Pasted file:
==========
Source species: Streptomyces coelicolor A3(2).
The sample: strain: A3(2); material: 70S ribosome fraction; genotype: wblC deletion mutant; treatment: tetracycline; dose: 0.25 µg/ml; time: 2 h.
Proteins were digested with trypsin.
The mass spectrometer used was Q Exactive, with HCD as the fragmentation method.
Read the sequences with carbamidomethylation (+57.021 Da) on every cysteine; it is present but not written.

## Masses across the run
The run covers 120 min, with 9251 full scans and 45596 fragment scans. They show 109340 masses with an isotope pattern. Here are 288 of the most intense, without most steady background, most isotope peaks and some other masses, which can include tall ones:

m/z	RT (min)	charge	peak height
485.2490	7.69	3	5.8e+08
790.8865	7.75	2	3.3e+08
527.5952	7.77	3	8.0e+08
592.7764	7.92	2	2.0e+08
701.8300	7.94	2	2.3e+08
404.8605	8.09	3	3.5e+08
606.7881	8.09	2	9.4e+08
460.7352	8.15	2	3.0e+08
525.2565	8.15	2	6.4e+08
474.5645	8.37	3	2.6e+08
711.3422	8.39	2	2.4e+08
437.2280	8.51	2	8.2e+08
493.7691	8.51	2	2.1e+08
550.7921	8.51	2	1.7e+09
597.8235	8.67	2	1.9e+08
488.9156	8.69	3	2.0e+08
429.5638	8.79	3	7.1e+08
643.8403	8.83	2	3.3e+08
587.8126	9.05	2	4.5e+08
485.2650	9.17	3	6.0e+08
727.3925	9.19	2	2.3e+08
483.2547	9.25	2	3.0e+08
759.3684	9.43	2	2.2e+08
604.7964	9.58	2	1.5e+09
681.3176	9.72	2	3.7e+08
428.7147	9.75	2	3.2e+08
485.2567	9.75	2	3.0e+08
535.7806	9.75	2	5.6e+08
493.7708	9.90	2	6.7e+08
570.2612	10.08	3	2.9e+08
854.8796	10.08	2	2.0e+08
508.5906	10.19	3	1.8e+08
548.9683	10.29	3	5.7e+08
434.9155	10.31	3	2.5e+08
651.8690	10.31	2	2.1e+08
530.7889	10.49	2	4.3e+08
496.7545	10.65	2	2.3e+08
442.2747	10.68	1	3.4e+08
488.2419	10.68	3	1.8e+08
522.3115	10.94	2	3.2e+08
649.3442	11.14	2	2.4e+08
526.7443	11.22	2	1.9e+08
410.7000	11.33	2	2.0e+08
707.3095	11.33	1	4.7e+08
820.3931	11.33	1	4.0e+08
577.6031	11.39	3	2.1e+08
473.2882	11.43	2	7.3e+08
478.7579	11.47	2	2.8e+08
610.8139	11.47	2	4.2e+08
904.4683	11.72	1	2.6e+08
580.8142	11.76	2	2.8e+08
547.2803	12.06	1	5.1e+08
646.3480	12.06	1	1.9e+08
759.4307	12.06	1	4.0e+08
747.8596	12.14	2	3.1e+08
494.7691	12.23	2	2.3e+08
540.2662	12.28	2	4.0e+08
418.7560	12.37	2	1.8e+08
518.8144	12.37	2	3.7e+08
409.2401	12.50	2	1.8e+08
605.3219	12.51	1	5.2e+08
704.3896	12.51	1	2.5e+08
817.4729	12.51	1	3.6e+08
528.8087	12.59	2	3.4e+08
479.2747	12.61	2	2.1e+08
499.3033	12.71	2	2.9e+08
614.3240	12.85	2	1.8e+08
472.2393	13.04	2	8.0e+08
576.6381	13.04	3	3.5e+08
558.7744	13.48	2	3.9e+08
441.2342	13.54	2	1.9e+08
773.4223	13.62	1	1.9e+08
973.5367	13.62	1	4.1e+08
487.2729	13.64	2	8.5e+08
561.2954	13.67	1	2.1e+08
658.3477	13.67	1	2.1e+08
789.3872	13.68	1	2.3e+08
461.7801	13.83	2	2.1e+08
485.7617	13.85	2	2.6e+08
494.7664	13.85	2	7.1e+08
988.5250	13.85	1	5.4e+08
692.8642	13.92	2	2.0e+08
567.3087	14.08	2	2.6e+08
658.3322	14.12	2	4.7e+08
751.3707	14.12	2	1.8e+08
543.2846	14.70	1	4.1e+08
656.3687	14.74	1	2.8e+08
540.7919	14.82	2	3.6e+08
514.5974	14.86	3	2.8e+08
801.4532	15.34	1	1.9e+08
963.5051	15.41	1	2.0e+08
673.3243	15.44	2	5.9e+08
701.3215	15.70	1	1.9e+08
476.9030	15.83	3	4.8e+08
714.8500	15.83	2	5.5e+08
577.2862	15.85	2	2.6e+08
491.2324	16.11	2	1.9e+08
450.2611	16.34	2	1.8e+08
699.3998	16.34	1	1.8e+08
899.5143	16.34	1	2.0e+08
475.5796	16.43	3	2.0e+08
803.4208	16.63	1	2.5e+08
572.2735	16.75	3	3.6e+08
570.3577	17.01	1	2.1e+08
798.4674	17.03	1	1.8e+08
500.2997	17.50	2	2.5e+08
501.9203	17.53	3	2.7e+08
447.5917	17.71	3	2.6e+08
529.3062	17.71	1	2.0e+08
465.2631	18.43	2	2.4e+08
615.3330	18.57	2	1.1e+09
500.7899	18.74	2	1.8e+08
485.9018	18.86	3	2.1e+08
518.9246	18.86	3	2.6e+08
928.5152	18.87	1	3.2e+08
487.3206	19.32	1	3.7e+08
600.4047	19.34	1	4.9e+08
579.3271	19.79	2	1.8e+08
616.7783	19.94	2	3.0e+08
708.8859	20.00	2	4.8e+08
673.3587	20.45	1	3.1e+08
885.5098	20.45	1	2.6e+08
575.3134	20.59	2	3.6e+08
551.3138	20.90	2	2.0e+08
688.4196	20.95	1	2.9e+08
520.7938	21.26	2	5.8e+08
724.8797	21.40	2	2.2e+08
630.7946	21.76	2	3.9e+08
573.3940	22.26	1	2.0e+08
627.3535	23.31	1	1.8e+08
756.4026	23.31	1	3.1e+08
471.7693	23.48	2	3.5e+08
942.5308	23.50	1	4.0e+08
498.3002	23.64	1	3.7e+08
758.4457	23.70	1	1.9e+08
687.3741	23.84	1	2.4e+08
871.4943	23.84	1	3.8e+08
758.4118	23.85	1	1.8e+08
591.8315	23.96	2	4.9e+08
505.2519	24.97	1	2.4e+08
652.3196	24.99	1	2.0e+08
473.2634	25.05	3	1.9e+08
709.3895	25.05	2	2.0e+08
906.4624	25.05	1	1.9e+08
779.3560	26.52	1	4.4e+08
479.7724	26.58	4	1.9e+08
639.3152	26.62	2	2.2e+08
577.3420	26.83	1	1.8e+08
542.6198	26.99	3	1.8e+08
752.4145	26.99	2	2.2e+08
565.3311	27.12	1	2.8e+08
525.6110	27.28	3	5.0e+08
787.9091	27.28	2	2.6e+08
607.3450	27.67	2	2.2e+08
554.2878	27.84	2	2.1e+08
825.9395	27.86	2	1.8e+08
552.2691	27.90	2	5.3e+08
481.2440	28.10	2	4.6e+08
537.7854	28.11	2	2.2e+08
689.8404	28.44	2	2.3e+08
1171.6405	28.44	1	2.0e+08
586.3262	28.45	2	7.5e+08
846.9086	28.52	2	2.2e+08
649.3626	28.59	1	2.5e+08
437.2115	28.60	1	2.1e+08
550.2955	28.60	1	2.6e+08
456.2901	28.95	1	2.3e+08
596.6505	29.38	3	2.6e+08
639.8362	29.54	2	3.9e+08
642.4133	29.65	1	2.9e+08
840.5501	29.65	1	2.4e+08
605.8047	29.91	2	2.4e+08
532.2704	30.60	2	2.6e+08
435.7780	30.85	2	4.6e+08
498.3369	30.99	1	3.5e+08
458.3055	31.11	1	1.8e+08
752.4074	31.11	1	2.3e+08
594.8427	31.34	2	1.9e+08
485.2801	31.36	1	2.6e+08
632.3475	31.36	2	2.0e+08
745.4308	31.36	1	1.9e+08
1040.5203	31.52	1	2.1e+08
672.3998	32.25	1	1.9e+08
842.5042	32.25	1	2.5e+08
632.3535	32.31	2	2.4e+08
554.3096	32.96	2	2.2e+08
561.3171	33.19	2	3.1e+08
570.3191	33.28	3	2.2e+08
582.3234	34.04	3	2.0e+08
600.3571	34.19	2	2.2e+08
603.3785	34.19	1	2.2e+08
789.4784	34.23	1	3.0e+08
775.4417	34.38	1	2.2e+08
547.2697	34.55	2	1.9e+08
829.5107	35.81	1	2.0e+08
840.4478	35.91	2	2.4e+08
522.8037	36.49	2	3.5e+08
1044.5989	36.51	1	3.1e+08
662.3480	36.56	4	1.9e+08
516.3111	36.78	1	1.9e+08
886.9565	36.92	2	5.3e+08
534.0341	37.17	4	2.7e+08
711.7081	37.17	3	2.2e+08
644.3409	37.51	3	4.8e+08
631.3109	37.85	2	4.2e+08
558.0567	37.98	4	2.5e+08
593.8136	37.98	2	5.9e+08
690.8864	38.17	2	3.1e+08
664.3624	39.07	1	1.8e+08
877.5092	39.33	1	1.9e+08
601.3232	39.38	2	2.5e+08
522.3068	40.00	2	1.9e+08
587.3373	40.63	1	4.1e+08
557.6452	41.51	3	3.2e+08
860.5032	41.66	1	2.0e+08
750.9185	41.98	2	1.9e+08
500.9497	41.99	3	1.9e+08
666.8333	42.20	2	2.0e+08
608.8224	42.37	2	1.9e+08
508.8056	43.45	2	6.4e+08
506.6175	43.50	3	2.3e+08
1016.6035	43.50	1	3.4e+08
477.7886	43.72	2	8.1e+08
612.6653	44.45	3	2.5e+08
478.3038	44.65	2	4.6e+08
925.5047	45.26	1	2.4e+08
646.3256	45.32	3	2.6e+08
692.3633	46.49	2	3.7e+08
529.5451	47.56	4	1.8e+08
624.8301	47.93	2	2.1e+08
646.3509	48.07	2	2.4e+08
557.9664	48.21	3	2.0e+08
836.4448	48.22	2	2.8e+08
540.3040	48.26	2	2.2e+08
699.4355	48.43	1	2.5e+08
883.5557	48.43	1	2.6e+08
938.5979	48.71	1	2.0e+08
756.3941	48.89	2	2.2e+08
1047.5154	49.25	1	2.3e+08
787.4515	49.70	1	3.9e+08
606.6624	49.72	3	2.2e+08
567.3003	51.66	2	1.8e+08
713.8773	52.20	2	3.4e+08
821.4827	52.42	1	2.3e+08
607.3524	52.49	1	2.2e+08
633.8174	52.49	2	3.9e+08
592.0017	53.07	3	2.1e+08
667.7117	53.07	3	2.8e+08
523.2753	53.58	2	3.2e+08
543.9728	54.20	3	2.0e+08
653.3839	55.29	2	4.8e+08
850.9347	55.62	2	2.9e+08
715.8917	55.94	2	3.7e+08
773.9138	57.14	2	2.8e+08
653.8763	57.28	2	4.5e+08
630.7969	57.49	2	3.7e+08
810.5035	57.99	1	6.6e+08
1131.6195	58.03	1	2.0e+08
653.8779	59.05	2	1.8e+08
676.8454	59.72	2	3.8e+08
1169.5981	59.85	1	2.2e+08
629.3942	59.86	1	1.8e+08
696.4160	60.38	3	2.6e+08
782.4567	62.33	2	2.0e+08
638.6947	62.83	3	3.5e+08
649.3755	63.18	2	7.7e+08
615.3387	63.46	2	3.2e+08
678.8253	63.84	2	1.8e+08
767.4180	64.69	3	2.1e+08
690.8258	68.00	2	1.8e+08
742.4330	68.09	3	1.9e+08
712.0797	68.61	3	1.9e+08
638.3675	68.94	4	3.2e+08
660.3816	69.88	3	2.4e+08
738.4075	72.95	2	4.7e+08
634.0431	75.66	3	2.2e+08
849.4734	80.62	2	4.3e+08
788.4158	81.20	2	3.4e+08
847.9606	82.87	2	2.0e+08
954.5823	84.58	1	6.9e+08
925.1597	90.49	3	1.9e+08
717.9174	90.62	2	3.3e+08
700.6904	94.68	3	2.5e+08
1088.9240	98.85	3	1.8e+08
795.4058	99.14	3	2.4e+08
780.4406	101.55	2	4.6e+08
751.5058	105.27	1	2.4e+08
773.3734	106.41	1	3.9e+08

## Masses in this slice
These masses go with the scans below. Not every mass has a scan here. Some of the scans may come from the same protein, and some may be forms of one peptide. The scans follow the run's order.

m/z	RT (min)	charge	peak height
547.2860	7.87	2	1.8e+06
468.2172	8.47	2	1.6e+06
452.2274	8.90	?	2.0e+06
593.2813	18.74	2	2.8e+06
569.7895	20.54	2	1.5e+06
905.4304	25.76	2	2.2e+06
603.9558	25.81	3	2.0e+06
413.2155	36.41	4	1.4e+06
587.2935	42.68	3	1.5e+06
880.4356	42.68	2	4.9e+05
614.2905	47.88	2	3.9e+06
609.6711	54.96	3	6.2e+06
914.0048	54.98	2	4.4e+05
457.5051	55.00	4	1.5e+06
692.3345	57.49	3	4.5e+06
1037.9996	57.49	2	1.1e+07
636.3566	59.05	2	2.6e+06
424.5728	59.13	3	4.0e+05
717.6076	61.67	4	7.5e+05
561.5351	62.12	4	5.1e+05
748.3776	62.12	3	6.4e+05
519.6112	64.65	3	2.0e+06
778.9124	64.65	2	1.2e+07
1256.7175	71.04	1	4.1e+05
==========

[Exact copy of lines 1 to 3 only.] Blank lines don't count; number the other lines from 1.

Source species: Streptomyces coelicolor A3(2).
The sample: strain: A3(2); material: 70S ribosome fraction; genotype: wblC deletion mutant; treatment: tetracycline; dose: 0.25 µg/ml; time: 2 h.
Proteins were digested with trypsin.